Questions about nursing?????? - page 3
I am really thinking of getting into nursing, but I have a lot of questions. Are there a lot of male nurses today and how are they treated? Is a 2 year degree just as good as a 4 year degree? And... Read More
0Jul 22, '99 by Erbn GirlNrsen99-Sorry that you feel I am "stone cold" because of my comments. I also am a critical care nurse and work the night shift. I only comment on what is on the bulletin board, and I do not know anyone, nurse, doctor, or other healthcare professional who displays your type of "burping and farting" while on the floor. Sorry, but that has its place elsewhere (where, I don't know). Have a nice day anyway.-Erbn Girl
0Jul 22, '99 by peck13Erbn,
i have to support nrsen's comment that you need to have fun to keep your sanity. we are always doing wild things to keep the job from overwhelming us. as long as we are doing it away from the patients, what is the harm? if your unit is so serious, i would not want to work there or be a patient.
i should also say that my patients love me BECAUSE i make them laugh.
0Jul 22, '99 by nrsen99peck13---Thanks for the support! I'd work with you any day. I'd also let you take care of me or my family. I wouldn't let Erbn Girl anywhere near me. She obviously has no idea about REAL LIFE nursing. Nursing is not all Florence Nightengale. It's hard, stressful, heart wrenching work. Let's all keep in mind that we are all human.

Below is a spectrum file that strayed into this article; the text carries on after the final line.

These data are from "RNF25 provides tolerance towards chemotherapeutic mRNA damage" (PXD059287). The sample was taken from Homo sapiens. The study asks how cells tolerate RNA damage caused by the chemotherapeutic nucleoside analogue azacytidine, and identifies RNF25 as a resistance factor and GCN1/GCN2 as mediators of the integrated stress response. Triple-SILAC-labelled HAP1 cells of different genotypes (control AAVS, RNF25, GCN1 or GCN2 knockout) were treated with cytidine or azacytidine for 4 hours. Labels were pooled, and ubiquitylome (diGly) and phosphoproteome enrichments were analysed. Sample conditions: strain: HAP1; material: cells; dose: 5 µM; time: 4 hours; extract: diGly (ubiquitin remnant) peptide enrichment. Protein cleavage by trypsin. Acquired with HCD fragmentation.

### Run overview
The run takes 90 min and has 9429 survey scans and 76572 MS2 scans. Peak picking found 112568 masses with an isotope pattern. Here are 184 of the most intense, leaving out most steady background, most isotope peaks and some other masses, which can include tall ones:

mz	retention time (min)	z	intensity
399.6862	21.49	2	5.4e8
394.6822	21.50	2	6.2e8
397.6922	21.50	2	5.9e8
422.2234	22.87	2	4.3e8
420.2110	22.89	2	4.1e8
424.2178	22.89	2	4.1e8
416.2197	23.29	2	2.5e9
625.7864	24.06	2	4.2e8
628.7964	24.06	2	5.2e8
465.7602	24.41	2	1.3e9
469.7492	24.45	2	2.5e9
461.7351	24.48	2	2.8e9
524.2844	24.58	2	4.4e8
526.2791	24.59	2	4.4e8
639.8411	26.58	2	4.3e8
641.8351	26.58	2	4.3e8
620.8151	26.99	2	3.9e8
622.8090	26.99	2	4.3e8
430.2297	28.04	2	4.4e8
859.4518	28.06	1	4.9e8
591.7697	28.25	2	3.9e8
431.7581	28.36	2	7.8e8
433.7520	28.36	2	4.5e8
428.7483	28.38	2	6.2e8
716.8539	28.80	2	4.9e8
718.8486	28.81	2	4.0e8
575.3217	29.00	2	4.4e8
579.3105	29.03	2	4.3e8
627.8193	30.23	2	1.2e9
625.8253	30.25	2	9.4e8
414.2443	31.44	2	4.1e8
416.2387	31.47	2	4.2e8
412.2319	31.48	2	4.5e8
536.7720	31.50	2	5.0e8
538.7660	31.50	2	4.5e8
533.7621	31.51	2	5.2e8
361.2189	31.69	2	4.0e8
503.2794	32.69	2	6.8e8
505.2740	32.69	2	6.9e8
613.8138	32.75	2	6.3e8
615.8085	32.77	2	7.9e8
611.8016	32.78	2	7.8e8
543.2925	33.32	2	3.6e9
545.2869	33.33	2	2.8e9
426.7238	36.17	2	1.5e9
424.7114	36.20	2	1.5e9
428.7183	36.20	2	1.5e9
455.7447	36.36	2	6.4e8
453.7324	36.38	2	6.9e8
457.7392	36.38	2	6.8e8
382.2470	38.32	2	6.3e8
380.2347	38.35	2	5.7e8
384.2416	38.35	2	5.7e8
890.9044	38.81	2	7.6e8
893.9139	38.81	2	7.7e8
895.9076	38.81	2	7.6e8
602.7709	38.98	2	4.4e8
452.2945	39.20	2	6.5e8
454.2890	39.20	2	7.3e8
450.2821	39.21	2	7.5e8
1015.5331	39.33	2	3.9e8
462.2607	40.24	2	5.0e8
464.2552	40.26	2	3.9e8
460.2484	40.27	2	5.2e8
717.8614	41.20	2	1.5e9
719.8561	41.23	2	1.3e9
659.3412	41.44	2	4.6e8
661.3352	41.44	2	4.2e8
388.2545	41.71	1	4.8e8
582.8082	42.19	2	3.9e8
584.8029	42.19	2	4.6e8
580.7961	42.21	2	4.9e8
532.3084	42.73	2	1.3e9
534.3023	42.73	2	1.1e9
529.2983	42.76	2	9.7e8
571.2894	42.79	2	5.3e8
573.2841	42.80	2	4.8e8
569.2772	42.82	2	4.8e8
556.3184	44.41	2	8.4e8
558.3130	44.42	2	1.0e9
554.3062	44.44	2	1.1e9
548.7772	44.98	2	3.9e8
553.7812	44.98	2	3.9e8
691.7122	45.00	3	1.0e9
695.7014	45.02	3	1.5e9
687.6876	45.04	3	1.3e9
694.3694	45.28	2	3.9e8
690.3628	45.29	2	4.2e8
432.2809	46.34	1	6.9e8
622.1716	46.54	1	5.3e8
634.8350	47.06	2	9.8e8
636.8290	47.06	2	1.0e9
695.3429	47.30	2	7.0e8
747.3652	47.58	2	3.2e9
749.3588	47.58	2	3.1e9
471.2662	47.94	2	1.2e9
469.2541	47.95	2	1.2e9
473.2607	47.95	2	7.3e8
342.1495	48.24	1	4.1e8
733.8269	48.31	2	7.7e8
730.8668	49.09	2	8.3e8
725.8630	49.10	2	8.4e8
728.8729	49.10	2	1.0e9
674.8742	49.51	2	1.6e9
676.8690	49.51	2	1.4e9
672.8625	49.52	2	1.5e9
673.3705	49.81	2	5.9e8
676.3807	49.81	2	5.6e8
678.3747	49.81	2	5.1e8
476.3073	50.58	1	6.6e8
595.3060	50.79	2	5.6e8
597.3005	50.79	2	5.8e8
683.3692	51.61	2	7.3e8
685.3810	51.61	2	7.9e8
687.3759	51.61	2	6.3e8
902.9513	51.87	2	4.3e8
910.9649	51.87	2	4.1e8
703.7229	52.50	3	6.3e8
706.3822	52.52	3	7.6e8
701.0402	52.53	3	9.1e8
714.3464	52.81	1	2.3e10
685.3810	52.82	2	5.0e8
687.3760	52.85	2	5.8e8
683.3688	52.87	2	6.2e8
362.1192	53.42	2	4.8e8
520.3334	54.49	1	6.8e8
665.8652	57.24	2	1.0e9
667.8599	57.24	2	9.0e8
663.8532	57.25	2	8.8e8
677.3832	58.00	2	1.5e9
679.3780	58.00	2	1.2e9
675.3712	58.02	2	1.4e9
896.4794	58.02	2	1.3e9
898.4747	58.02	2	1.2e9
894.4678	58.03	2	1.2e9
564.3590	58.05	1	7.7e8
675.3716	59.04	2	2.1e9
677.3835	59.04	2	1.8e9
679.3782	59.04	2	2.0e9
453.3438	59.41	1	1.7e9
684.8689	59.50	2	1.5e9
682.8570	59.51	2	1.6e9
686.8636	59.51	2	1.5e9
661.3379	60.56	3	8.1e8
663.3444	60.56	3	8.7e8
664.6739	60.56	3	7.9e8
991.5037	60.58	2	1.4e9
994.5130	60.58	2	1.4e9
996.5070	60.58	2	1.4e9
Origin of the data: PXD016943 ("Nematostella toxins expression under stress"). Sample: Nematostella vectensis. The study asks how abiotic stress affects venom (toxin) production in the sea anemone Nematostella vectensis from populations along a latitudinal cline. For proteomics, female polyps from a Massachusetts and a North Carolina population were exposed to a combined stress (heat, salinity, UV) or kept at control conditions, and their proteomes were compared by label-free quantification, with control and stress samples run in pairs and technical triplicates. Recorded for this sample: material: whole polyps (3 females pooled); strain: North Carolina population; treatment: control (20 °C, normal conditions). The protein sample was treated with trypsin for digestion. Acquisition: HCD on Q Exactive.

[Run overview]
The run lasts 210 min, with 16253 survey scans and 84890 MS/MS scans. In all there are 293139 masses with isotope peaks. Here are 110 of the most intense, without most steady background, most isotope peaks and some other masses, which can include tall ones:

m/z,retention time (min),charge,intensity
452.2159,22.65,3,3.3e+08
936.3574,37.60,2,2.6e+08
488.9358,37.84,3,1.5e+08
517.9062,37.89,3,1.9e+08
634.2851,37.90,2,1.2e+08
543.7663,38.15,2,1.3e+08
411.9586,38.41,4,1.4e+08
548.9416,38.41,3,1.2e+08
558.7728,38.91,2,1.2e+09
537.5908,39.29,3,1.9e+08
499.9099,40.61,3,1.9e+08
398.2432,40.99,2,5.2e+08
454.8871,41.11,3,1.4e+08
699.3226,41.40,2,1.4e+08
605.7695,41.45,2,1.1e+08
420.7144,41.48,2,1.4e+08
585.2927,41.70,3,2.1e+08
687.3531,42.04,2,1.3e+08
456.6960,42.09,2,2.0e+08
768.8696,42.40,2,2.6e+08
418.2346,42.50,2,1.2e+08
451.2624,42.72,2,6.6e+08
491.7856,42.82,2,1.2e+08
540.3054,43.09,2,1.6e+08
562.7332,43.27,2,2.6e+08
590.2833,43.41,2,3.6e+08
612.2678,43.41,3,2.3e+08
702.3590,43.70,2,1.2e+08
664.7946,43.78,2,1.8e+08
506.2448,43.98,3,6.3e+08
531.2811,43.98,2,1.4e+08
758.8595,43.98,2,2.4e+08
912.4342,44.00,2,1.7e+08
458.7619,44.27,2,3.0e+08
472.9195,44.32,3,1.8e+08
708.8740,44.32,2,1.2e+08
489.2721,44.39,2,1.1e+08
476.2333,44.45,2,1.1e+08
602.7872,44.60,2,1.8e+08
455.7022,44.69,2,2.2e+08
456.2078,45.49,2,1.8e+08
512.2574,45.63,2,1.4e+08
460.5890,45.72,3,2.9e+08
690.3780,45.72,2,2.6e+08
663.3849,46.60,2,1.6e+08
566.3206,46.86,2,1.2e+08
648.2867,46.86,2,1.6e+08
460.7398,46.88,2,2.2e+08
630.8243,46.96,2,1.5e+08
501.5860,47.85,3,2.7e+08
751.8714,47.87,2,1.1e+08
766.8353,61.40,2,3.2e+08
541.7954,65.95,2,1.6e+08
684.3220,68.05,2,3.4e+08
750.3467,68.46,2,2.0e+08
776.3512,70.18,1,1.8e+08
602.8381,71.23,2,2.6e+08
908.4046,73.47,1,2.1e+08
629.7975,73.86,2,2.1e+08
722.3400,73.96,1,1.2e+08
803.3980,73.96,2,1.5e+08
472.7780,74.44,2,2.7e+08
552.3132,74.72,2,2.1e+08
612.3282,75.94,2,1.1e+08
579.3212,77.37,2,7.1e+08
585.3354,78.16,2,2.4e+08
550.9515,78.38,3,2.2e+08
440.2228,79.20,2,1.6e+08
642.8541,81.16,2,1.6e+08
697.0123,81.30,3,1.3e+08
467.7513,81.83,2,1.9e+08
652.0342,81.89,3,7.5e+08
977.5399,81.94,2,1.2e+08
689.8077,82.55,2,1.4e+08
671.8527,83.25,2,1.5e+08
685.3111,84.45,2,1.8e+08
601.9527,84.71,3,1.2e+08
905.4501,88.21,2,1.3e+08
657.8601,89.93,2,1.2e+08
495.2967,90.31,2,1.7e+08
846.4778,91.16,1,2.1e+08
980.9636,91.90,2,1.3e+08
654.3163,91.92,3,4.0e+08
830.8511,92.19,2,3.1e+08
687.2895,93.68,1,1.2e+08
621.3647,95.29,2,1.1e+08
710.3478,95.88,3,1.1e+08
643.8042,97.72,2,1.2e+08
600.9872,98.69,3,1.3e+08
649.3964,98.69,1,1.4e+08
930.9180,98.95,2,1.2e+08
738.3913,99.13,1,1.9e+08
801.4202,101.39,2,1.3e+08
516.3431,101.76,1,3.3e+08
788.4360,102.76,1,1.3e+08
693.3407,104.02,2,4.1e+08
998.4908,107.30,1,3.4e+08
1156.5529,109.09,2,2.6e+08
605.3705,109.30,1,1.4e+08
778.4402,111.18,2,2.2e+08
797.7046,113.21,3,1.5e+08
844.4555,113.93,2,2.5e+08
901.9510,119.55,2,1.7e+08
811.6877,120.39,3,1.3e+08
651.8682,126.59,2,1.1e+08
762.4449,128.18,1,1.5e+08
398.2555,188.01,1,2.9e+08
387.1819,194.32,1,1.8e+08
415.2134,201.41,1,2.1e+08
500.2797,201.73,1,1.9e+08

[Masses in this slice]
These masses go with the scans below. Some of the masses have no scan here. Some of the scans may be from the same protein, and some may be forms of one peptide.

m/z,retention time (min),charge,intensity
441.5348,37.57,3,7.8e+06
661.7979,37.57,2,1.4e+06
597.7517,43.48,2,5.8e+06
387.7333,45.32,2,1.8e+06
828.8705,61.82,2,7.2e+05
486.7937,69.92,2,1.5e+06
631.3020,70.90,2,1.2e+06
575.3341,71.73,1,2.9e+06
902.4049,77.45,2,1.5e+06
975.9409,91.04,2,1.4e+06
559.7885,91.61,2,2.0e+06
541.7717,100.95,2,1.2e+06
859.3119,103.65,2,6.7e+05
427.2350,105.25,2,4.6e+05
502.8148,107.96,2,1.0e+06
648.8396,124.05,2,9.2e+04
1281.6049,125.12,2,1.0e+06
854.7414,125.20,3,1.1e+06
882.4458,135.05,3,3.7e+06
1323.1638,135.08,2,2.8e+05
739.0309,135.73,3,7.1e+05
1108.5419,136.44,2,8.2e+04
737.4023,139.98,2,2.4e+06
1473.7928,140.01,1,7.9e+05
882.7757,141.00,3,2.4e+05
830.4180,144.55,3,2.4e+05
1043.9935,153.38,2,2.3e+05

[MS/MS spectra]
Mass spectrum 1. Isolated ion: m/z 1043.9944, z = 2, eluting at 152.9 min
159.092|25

0Jul 23, '99 by pdxrnFireman,
I have an associate's degree. It took 4 year's to get it. 2 of prerequisite's and 2 of nursing, so don't be fooled a 2 year degree takes at least 3 if not 4 years to complete. 2 year nurses get more clinical experience in school but do not get the community nursing or management components. 4 year nurses get the theory, communtioy nursing and management but not as much clinical. As others have said, it depends on who the nurse is. Some are good and some are not. I would advise you to either get your associates, if you need to work sooner and then go for a RN to BSN or RN to MSN (accelerated) since nursing is changing so much and we are now more managment than clinical after a few years experience. Also certification requires a BSN now. If you are an associates you cannot become certified. ANA is trying very hard to make nursing have a BSN for entry and they may succeed although they have been trying since 1960 and have not yet. Who knows?